• The new circuit board had improvements on it, like replaceable fuses.  I had to modify the old board to solder in a replaceable fuse holder. It also had better relays--They look sealed.
  • We now have a couple of spare parts for emergency use.
So now we have to wait for it to cool before we use it.  When she stuck a new digital thermometer in it, it read over 105.  That's HOT.  No wonder it kept kicking off!

Sure we could get into it, but it would be more like we were cooking instead of relaxing.

The Soos Creek Rain Forest?

This has been a very mossy year in our area.  I don't think it's just me--Like suddenly I noticed the  existence of moss.  No, everywhere I look there seems to be way more moss than usual.

There are areas in our parking lot at work where there is moss growing on the painted line between where the cars park.  While it's not unusual to see green growing on asphalt (especially here in Western Washington) it seems odd to me to see it growing with thickness to it.  And it's not even the north side of the building--It's just an area that always has cars parked on it to hamper the sun.

Winding our way up the Auburn-Black Diamond Road to our home here we pass through an area that just seems alive with trees encrusted with thick coats of moss.  Most of them have ferns growing out of their thick moss coat even as far up as the topmost branches.  When the light hits those areas just right, it is a very beautiful, rich emerald green. It's like we are driving in a rain forest!  I've only been in one rain forest in my life, and that's our Hoh Rain Forest over in the northwest corner of our state.  I was telling Suzie how we should start calling this a rain forest, and she suggested the Soos Creek Rain Forest.  (Soos Creek runs through the valley and is the reason for the salmon hatchery near us.)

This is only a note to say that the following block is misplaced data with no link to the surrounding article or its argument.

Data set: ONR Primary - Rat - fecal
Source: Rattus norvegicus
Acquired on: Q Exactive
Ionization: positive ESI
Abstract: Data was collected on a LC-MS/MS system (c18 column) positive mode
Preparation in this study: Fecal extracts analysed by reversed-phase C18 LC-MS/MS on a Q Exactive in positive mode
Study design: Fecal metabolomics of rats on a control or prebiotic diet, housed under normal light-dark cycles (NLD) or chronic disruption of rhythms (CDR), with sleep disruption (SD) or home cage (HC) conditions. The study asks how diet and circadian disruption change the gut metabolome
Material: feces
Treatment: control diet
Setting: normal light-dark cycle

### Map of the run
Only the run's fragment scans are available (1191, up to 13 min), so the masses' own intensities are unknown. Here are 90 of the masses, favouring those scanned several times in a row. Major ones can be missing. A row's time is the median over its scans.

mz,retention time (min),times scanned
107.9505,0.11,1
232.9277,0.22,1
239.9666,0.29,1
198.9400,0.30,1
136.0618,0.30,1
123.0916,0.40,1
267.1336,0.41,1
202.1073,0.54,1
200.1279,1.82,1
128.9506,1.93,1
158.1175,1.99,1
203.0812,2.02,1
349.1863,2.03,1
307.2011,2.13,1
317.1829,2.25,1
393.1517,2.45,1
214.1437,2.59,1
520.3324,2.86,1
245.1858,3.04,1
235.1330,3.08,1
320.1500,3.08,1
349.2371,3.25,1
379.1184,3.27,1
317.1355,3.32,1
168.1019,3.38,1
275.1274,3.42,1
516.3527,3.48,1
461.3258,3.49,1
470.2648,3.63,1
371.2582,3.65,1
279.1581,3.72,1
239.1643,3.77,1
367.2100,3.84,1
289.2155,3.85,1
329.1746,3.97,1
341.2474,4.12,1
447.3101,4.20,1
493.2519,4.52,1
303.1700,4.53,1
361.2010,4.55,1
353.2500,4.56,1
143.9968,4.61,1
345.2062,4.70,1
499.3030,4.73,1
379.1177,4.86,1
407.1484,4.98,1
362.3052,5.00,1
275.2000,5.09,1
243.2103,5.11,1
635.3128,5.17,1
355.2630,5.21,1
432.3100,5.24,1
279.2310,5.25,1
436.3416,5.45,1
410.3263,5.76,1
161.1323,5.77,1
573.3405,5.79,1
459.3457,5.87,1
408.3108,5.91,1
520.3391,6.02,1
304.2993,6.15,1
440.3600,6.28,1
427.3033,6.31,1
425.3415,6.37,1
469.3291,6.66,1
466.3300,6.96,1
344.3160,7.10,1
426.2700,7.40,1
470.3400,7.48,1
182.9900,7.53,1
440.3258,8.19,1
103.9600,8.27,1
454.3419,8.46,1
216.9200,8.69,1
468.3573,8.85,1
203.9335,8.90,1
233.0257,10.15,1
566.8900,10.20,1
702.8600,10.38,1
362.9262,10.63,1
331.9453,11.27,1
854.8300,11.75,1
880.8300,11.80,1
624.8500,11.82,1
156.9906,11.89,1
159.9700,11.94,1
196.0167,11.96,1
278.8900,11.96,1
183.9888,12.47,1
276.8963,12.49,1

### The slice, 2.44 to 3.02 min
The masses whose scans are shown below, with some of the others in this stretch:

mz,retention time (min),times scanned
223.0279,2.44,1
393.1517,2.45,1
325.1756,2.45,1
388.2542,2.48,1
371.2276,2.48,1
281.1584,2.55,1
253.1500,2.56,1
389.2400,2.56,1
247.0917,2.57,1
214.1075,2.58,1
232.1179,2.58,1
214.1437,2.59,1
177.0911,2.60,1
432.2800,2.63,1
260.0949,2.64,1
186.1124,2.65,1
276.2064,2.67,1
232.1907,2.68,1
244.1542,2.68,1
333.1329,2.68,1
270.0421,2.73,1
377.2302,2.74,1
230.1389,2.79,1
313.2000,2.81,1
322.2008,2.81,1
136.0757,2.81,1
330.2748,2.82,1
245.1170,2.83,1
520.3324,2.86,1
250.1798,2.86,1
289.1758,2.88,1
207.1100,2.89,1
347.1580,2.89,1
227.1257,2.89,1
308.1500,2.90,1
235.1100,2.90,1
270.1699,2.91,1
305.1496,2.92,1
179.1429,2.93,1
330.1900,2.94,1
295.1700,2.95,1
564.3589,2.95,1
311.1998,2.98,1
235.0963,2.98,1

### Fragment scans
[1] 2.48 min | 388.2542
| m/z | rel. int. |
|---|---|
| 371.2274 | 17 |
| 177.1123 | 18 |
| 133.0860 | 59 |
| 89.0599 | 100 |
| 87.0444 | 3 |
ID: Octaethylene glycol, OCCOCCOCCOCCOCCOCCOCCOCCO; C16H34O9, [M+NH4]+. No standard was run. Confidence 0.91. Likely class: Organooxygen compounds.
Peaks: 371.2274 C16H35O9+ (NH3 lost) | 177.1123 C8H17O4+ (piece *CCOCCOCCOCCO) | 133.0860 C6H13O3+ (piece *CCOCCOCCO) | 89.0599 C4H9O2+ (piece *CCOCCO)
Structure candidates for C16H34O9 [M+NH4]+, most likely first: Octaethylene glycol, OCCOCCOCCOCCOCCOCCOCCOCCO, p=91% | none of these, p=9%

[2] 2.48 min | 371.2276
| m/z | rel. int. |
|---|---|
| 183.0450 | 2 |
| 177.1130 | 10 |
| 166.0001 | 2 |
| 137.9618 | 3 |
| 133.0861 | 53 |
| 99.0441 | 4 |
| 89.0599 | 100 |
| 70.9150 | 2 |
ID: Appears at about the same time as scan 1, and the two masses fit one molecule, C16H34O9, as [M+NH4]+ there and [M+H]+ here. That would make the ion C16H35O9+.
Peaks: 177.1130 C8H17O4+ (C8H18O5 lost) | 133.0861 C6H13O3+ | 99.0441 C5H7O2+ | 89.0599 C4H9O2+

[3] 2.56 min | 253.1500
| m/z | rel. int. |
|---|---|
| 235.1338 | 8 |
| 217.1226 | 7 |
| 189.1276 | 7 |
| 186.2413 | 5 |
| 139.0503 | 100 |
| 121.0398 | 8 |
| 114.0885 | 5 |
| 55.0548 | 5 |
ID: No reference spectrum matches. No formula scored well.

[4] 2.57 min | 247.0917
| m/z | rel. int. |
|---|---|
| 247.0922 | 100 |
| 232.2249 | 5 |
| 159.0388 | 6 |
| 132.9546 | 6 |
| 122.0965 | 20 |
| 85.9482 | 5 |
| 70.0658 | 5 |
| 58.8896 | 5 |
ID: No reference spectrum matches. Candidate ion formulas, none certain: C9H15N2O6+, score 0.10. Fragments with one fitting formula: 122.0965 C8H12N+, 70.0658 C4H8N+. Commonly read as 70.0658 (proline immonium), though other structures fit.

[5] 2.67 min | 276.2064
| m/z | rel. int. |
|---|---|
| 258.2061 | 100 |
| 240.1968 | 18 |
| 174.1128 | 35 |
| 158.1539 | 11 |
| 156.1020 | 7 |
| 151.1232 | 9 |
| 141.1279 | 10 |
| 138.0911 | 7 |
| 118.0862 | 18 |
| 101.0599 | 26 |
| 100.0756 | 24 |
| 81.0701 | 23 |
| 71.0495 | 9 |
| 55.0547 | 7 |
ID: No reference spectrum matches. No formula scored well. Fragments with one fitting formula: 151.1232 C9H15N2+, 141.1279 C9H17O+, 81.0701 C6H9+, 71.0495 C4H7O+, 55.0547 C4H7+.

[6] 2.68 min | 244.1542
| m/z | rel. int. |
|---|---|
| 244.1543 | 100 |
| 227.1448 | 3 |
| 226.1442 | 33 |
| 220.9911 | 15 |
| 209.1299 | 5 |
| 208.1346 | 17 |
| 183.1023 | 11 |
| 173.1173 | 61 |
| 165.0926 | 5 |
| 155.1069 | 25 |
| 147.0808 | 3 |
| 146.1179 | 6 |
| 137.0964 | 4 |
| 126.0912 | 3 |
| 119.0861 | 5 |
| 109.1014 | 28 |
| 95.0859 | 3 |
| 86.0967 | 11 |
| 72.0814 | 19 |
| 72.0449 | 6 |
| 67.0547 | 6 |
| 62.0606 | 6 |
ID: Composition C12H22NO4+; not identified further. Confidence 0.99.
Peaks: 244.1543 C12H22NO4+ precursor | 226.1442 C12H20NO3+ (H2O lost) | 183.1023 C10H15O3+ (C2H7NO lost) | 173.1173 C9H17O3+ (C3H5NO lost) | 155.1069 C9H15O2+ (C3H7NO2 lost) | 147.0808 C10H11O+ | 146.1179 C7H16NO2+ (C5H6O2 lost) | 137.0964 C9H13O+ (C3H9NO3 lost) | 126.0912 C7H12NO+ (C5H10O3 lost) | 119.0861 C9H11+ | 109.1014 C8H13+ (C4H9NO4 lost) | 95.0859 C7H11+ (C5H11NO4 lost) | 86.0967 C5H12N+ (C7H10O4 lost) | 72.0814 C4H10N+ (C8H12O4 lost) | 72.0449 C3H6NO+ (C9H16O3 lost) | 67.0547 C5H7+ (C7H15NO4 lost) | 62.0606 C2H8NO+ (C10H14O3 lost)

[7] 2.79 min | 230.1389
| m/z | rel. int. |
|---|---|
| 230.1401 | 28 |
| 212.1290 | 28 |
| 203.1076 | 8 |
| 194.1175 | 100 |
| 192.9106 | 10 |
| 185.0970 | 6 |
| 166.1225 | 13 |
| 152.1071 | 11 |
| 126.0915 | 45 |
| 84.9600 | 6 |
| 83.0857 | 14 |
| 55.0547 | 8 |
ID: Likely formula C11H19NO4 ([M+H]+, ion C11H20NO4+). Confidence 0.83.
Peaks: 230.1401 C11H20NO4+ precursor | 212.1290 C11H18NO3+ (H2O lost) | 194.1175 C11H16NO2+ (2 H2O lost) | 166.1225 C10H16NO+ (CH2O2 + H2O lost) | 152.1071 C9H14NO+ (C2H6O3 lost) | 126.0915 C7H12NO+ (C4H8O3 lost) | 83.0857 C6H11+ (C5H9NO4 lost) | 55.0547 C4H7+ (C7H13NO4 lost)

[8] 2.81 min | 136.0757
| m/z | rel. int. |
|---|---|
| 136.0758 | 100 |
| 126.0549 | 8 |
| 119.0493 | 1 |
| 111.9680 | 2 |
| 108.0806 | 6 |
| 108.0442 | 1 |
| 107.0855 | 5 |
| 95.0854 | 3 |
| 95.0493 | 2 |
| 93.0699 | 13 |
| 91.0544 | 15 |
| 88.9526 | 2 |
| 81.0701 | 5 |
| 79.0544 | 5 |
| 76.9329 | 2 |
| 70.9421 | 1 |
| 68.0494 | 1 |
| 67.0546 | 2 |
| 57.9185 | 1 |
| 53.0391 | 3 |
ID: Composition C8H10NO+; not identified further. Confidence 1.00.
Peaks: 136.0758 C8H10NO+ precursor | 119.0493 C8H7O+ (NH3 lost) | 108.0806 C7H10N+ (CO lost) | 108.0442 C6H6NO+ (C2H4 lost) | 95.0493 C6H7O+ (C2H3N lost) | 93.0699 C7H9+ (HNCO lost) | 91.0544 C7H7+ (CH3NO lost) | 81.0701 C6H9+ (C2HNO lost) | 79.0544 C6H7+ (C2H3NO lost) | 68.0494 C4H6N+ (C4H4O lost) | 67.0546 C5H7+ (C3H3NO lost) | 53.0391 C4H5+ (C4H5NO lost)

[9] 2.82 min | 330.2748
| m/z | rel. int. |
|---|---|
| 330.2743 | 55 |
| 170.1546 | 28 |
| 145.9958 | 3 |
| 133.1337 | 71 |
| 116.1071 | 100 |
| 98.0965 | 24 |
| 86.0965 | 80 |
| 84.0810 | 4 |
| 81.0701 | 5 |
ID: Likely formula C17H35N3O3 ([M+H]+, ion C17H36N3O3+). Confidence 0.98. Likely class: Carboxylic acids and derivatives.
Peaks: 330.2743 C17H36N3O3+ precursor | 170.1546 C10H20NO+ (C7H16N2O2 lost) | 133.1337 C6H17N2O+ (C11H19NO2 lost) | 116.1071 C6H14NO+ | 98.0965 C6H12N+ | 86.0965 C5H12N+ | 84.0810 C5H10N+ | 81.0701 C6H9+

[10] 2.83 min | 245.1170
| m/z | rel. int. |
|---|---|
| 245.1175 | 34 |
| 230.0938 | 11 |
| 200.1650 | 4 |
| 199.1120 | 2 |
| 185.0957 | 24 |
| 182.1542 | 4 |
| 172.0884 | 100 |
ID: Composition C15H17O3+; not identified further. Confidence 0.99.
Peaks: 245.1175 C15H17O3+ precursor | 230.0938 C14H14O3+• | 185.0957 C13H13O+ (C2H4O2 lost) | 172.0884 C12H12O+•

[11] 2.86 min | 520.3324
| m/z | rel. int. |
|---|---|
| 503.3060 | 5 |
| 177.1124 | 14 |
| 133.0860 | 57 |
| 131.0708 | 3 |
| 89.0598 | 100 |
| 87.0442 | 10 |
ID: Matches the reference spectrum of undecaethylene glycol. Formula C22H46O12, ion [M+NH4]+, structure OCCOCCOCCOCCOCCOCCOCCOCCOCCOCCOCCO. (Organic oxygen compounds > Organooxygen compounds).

Pictures don't do moss justice, nor are they easy to get.  Moss wreaks havoc on a camera's ability to focus because of the lack of surface to focus on.  Ever try to get a sharp picture of shag carpet?  (Okay, who even has shag carpet...)  Good lighting in pictures with moss-covered trees is also very hard to get.  Out of reach by the flash on most cameras, shots of moss in trees usually come out as darkish outlines with lit sky behind them.

Me and Suz tried to take some pictures of some of the trees in our "Soos Creek Rain Forest" a couple of weeks ago, but we were severely limited by the factors I just outlined as well as the location--Most of the best trees are along the highway with no place to walk or take pictures from.  We wandered along the guardrail (on the safe side of it) like homeless searchers of recyclable cans and bottles.  We did get a few pictures that day, and I've scattered a few of the barely acceptable ones throughout this blog post.  You can click on them to see them bigger, and maybe you can get a bit of an idea of how "green" our state is this year.

Moss:  Nature's carpet!

Life in Slow Motion